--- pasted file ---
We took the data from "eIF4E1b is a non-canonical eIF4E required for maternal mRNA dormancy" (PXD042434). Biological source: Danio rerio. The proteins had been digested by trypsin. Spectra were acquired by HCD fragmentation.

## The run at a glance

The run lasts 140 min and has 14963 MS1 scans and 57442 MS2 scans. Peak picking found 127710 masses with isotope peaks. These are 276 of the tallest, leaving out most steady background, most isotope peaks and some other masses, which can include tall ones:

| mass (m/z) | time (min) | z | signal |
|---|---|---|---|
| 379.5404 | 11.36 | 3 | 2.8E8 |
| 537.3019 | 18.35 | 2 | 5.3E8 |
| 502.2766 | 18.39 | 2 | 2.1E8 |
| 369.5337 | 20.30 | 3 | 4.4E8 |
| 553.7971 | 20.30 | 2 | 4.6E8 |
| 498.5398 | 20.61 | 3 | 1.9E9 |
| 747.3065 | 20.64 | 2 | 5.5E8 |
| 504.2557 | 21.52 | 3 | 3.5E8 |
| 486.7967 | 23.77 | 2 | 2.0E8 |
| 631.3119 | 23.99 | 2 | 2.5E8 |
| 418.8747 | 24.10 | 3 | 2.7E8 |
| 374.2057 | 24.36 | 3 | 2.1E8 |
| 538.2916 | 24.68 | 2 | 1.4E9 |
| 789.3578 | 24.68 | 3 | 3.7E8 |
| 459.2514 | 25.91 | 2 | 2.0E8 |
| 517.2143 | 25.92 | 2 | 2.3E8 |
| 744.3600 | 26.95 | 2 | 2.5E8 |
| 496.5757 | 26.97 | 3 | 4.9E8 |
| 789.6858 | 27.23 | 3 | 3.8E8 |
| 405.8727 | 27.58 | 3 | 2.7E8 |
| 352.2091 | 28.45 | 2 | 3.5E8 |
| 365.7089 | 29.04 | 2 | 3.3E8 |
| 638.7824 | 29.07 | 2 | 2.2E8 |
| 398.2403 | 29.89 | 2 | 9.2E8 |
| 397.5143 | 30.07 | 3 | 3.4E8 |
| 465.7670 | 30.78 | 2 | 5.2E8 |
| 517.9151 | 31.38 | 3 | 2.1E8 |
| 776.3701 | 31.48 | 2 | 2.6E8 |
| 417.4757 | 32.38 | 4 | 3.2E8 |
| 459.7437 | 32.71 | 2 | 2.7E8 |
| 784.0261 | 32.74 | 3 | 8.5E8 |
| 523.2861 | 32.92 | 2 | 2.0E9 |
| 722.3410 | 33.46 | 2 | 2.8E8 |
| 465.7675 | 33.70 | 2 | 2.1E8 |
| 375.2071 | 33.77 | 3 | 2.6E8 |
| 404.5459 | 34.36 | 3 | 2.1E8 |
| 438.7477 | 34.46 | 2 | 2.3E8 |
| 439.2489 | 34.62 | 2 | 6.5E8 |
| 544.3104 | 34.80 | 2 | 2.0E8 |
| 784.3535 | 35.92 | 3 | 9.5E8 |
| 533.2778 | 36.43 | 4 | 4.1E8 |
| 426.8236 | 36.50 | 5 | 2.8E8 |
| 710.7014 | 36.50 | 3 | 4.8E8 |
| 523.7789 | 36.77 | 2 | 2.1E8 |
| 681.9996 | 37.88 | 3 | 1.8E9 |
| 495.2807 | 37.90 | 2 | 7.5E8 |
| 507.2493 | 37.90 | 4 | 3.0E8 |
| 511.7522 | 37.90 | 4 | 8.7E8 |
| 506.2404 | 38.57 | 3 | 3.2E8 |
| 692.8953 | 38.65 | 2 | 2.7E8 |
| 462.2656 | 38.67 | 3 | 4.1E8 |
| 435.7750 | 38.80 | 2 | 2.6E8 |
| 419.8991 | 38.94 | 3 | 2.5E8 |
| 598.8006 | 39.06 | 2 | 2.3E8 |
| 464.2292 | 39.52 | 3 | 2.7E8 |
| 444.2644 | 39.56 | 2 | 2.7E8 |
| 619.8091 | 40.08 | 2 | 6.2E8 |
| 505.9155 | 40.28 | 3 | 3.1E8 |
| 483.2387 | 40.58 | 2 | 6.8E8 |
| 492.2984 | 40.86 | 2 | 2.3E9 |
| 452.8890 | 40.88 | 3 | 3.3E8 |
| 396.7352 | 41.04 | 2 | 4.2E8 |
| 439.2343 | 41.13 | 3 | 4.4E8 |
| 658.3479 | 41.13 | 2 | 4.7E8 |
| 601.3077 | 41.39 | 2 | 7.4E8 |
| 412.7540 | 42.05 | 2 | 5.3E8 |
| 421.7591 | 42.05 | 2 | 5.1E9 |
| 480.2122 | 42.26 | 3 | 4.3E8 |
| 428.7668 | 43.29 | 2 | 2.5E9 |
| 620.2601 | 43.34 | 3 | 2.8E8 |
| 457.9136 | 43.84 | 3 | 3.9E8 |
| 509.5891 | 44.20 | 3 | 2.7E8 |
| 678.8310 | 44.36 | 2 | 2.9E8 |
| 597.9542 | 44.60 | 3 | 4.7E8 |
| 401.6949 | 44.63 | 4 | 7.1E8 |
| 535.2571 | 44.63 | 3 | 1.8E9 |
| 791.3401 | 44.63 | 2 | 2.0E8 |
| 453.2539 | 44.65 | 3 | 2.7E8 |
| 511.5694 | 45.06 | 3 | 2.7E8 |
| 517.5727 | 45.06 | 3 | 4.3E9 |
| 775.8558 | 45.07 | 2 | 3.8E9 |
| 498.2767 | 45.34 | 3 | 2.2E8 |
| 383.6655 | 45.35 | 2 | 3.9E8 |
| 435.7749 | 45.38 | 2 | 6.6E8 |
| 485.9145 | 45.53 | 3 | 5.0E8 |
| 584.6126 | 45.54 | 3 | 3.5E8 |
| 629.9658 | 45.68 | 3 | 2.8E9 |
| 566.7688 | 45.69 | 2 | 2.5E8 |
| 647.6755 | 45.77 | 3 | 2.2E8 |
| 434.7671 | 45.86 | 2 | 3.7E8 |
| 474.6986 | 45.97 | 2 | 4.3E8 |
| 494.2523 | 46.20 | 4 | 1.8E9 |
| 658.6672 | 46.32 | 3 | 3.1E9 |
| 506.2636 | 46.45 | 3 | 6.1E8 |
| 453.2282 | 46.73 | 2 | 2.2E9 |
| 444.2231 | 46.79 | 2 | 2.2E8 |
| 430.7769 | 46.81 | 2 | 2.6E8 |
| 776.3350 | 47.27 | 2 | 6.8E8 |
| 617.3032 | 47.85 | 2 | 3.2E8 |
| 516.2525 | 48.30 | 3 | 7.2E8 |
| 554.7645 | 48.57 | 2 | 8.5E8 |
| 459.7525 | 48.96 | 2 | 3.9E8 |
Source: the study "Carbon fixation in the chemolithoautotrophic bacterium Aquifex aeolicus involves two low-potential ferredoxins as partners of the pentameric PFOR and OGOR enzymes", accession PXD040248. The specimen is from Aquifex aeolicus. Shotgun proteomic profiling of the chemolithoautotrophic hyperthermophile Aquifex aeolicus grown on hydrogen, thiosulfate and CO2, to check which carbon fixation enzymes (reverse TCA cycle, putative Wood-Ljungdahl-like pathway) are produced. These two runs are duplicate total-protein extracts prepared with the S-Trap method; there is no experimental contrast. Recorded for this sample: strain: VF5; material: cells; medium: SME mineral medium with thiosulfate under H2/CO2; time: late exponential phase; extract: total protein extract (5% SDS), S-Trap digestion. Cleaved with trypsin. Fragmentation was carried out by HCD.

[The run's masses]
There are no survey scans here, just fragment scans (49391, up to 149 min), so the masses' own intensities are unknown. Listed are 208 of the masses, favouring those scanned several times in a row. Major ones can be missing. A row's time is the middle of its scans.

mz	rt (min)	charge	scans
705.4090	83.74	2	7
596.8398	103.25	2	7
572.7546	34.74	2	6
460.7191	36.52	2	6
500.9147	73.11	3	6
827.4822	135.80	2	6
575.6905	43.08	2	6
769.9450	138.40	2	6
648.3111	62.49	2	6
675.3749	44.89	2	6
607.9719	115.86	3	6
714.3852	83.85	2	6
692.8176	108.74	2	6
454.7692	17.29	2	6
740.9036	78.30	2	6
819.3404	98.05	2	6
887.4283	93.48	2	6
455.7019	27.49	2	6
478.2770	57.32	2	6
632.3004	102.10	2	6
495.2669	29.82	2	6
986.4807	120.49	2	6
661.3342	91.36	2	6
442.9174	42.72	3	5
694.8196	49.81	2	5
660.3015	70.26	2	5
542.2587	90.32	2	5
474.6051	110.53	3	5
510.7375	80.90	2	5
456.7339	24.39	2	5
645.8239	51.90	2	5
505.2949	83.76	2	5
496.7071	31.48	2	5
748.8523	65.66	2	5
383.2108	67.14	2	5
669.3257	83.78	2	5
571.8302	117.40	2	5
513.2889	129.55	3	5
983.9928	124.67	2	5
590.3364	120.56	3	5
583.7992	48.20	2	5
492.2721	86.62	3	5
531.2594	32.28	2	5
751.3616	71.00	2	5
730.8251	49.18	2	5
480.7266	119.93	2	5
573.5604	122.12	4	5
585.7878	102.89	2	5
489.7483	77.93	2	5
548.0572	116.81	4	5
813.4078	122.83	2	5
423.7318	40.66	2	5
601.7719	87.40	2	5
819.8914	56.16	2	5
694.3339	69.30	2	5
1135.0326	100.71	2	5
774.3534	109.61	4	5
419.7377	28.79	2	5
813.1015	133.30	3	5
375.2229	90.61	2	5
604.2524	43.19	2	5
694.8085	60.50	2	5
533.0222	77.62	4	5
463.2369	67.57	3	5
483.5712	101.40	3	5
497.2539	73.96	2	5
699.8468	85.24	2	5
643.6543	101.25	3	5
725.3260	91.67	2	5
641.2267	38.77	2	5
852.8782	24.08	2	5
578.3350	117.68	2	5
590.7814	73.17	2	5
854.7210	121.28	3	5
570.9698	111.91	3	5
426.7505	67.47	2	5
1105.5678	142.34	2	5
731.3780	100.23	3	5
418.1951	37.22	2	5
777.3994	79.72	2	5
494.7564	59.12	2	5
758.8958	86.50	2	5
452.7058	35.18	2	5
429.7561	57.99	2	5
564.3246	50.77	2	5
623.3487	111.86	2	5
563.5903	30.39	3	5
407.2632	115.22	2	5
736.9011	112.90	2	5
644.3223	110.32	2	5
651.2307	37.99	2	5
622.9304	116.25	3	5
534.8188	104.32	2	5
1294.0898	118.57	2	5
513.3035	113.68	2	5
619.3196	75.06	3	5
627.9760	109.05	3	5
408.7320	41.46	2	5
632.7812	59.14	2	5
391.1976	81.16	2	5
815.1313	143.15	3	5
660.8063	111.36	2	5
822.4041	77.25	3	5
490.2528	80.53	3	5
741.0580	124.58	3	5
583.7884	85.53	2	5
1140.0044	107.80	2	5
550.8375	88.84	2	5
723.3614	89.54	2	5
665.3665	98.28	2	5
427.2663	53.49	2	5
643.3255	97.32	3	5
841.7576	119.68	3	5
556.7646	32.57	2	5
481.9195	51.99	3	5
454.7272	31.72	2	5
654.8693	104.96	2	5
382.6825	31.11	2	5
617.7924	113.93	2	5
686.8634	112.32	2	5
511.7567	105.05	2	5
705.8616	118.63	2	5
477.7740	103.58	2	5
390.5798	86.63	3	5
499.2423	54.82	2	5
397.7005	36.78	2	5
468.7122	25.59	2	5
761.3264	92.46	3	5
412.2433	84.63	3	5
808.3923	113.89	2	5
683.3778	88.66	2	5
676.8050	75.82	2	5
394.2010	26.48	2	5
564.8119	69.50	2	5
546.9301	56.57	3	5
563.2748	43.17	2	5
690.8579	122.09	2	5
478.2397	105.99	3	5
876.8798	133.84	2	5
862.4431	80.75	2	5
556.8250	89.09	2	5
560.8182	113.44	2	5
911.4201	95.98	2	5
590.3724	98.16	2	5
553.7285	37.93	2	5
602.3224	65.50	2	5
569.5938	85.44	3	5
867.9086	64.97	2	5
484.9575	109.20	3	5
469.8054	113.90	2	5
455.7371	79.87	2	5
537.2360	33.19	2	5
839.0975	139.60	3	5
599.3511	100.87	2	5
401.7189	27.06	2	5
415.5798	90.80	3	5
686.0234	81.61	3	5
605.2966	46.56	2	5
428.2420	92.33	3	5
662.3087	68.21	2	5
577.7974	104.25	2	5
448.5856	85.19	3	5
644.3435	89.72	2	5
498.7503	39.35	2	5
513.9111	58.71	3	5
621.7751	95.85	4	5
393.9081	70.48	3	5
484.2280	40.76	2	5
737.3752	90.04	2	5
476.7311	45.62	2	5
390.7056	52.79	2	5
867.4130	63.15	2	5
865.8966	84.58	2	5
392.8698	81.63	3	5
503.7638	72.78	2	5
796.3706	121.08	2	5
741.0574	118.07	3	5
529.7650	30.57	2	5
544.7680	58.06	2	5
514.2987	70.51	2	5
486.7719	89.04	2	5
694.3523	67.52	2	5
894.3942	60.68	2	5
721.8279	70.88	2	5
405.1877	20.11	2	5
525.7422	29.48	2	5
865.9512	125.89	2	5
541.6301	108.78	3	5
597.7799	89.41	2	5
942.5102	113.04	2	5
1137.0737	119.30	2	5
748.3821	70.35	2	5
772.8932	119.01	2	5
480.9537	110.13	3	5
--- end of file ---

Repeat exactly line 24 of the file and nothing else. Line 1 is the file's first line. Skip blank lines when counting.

| 789.6858 | 27.23 | 3 | 3.8E8 |